A federal court must liberally construe pleadings filed by self-represented litigants to allow them fully to develop potentially meritorious cases. Erickson v. Pardus, 551 U.S. 89, 94 (2007). This Court reviews the facts and all reasonable inferences in the light most favorable to the nonmoving party, particularly when that party is self-represented. See Scott v. Harris, 550 U.S. 372, 378 (2007); Gordon v. Leek, 574 F.2d 1147, 1151 (4th Cir. 1978).

         ANALYSIS

         Defendant Gilmore claims that Plaintiff has been provided all requested medical equipment and accommodations, except for that of a wheelchair accessible cell. She affirms, however, that the request was denied by WCI prison officials, and that she, as the Regional Administrator for Wexford, is not involved in any way in determining an inmate's eligibility for a wheelchair accessible cell and did not deny Plaintiff's request for such a cell. ECF No. 35, Ex. A. Further, Gilmore maintains that Plaintiff was provided a cane and permitted to use a chair in the shower as of May 1, 2014. She further argues that on May 9, 2014, Plaintiff was given a walker and as of May 21, 2014, he was permitted to use a handicapped shower. ECF No. 17, Exs. B, C & D.

         Gilmore and Assistant Warden Gelsinger affirm in their Declarations that a prisoner's request for a housing accommodation is considered, evaluated and either approved or denied by WCI prison officials. They maintain that Gilmore is not responsible for approving, denying, or ratifying physician's orders for medical equipment or accommodations for prisoners with any claimed disabilities nor does she determine an inmate's eligibility for any such requested medical equipment or accommodations. Indeed, it is the Division of Correction (“DOC”) policy that, to qualify for a wheelchair accessible cell, the inmate must be wheelchair-bound. Gilmore argues that if an inmate can ambulate in his cell with the use of grab bars, or if an inmate needs a wheelchair only for long distances, the inmate will not qualify for a wheelchair accessible cell per DOC policy. ECF Nos. 17, Ex. A; ECF No. 35, Ex. A. Gilmore affirms that she was not involved in determining Plaintiff's eligibility for or in denying his request for a wheelchair accessible cell and the request for such a cell was denied by WCI prison officials because Plaintiff did not meet the criteria for such a cell as he is not wheelchair-bound. Id.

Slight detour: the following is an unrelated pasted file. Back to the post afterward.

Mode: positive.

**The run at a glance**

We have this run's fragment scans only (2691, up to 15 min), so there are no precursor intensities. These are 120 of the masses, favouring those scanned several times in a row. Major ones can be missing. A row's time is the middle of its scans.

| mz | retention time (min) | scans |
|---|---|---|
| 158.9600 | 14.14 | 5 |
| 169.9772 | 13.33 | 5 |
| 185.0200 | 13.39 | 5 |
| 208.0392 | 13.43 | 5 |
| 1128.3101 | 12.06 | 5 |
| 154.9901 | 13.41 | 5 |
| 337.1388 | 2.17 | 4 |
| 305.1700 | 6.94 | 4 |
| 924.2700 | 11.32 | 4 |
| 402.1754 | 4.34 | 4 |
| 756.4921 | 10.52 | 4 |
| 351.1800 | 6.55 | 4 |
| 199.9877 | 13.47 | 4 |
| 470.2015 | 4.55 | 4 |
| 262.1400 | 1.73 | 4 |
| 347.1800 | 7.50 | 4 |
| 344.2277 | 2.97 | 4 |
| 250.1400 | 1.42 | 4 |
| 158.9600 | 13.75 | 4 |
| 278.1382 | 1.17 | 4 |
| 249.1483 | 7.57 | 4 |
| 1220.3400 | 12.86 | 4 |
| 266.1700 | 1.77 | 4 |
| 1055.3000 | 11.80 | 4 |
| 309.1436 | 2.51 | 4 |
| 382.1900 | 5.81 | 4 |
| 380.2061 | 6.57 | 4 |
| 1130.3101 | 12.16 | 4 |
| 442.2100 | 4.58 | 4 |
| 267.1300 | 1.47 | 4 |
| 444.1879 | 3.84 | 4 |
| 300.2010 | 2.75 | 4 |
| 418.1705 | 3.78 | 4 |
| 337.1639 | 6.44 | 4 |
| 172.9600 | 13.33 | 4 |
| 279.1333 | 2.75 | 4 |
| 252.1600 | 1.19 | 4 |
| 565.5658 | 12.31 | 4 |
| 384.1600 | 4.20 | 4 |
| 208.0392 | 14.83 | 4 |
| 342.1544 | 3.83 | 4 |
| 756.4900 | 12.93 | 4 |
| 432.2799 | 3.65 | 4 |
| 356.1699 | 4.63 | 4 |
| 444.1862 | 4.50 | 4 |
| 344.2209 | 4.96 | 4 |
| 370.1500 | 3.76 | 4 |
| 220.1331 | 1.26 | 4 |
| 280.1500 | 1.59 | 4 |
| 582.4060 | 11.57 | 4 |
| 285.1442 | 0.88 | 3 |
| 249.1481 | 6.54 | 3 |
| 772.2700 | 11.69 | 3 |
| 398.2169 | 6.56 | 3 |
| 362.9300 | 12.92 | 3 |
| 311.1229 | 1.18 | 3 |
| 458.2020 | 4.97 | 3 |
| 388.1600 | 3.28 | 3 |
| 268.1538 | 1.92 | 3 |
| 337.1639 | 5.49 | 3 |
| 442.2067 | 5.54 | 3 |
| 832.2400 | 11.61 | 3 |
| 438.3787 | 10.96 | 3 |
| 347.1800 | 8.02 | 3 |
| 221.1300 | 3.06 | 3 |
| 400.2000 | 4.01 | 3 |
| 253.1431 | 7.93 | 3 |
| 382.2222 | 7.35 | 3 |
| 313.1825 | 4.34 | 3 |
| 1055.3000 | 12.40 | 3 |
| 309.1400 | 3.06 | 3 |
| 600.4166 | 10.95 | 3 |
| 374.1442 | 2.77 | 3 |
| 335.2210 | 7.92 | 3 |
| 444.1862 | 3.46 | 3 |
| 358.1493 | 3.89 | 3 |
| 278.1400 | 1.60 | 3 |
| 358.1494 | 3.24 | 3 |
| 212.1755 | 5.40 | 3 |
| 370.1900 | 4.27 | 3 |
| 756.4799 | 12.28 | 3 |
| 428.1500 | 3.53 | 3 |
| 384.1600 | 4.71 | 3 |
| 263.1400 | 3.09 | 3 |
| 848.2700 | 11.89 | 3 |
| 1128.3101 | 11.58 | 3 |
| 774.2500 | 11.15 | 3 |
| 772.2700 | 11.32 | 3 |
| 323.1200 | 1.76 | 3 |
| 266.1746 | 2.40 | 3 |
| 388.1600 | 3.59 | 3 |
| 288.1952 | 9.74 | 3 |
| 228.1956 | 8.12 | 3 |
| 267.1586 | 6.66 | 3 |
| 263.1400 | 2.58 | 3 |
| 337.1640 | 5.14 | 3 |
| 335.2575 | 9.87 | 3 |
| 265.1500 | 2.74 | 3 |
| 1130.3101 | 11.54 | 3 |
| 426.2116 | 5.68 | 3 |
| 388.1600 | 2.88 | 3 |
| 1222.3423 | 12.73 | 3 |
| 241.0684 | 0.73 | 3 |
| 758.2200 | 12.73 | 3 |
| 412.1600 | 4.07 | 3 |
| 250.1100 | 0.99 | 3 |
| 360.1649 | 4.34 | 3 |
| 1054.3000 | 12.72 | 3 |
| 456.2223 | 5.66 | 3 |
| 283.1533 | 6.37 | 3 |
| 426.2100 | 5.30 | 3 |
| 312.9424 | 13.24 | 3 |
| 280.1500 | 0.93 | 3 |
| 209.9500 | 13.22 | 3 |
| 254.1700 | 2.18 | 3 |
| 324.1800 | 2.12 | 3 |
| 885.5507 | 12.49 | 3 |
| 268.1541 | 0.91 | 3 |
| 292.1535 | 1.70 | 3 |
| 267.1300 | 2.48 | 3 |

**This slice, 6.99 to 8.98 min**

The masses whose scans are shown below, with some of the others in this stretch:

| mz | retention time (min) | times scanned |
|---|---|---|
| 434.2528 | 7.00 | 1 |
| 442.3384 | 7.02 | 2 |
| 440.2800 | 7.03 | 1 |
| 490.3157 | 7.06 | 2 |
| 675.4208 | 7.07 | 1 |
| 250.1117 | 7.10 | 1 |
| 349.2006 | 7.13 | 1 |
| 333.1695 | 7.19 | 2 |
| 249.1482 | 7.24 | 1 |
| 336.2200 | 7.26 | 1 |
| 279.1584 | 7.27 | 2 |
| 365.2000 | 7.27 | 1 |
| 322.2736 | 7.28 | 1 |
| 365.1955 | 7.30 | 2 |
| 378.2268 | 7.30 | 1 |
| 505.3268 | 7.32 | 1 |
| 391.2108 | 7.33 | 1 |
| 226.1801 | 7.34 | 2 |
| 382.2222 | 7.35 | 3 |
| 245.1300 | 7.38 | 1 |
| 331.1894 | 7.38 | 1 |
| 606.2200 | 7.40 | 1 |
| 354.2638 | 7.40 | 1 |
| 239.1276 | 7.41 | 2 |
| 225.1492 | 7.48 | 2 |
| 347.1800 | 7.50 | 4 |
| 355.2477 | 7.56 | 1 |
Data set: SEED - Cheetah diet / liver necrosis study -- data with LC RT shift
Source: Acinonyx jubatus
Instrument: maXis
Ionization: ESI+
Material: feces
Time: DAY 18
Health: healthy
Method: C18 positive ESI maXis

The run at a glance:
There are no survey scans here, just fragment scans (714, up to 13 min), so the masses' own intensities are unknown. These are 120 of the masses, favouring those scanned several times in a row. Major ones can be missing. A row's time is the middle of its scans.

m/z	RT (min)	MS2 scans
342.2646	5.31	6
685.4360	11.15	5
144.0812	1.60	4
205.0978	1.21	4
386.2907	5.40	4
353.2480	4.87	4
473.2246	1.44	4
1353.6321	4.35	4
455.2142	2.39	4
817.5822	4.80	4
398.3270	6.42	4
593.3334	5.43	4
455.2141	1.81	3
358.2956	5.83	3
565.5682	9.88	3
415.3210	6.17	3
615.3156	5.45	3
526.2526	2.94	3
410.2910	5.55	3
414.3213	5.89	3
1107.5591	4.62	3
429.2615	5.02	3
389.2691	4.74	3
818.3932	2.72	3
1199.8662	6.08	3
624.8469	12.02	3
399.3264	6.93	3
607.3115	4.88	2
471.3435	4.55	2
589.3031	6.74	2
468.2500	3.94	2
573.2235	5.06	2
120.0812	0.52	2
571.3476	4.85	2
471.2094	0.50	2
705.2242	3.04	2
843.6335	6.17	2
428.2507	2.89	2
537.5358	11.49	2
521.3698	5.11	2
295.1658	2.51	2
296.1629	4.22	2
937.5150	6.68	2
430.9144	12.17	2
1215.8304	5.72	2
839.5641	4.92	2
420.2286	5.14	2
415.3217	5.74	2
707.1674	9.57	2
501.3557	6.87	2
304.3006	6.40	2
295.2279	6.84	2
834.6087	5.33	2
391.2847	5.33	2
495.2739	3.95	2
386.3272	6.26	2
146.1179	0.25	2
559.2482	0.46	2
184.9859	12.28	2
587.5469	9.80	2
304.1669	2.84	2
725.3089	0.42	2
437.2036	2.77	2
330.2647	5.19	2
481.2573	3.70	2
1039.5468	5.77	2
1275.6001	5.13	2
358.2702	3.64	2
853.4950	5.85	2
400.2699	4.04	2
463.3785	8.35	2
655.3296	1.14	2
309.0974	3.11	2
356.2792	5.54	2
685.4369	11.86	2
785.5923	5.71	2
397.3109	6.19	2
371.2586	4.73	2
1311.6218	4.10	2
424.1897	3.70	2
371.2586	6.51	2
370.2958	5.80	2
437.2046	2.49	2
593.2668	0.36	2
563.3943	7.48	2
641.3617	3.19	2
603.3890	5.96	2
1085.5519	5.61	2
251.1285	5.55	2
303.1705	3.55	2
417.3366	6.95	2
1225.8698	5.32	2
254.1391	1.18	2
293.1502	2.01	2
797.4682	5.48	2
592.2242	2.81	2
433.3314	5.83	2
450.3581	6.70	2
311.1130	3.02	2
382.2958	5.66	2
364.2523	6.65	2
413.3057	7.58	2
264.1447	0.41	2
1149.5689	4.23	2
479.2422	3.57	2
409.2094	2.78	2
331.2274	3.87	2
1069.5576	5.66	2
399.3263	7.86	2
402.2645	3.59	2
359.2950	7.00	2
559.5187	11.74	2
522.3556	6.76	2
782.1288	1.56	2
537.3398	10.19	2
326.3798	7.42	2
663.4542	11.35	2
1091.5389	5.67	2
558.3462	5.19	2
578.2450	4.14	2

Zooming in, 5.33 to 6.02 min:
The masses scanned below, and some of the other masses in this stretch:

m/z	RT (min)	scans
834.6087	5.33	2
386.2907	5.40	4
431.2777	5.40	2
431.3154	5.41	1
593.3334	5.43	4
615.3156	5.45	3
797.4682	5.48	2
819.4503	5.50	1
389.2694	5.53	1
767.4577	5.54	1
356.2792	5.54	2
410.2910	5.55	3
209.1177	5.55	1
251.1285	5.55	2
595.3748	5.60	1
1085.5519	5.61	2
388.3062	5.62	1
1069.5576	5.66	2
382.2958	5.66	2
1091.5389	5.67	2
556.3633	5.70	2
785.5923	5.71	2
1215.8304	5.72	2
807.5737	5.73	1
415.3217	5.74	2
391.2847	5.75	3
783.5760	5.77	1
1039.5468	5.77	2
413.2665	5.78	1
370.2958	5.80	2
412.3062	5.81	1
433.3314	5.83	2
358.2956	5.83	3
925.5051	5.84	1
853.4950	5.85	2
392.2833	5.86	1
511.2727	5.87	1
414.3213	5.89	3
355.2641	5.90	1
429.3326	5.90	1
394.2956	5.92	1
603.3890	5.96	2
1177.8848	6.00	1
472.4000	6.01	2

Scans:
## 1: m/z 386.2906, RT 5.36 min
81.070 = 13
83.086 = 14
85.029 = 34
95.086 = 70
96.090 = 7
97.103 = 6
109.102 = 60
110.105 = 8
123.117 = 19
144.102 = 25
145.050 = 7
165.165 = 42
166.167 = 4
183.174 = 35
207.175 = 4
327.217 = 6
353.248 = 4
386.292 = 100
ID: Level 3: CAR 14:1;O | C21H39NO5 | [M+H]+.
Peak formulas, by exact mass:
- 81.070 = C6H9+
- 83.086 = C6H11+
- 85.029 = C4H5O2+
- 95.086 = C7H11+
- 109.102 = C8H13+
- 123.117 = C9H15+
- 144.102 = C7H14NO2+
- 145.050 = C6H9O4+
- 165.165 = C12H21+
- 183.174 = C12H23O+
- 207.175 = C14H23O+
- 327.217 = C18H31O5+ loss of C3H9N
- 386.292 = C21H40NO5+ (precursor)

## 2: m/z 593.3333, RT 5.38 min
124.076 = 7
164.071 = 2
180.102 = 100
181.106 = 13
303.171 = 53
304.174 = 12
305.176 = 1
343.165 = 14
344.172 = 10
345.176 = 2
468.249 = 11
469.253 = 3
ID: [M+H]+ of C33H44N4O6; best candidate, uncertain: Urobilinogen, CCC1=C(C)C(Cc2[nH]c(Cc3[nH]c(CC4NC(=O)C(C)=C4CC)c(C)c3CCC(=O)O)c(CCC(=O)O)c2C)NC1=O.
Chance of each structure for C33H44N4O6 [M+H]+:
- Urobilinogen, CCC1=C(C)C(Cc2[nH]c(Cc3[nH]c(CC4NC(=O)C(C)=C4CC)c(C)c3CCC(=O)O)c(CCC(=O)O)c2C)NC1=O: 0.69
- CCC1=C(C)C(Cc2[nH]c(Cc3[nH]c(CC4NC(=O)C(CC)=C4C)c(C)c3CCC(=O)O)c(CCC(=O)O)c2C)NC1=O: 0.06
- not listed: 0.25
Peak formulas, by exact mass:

With regard to the claims raised against Gilmore, the Eighth Amendment prohibits "unnecessary and wanton infliction of pain" by virtue of its guarantee against cruel and unusual punishment. Gregg v. Georgia, 428 U.S. 153, 173 (1976). "Scrutiny under the Eighth Amendment is not limited to those punishments authorized by statute and imposed by a criminal judgment." De'Lonta v. Angelone, 330 F.3d 630, 633 (4th Cir. 2003) citing Wilson v. Seiter, 501 U.S.294, 297 (1991). In order to state an Eighth Amendment claim for denial of medical care, a plaintiff must demonstrate that the actions of the defendants or their failure to act amounted to deliberate indifference to his serious medical needs. See Estelle v. Gamble, 429 U.S. 97, 106 (1976); see also Iko v. Shreve, 535 F.3d 225, 241 (4th Cir. 2008). Deliberate indifference to a serious medical need requires proof that, objectively, the prisoner plaintiff was suffering from a serious medical need and that, subjectively, the prison staff was aware of the need for medical attention but failed to either provide it or ensure the needed care was available. See Farmer v. Brennan, 511 U.S. 825, 837 (1994).

         As noted above, objectively, the medical condition at issue must be serious.[1]See Hudson v. McMillian, 503 U.S. 1, 9 (1992) (there is no expectation that prisoners will be provided with unqualified access to health care). Proof of an ...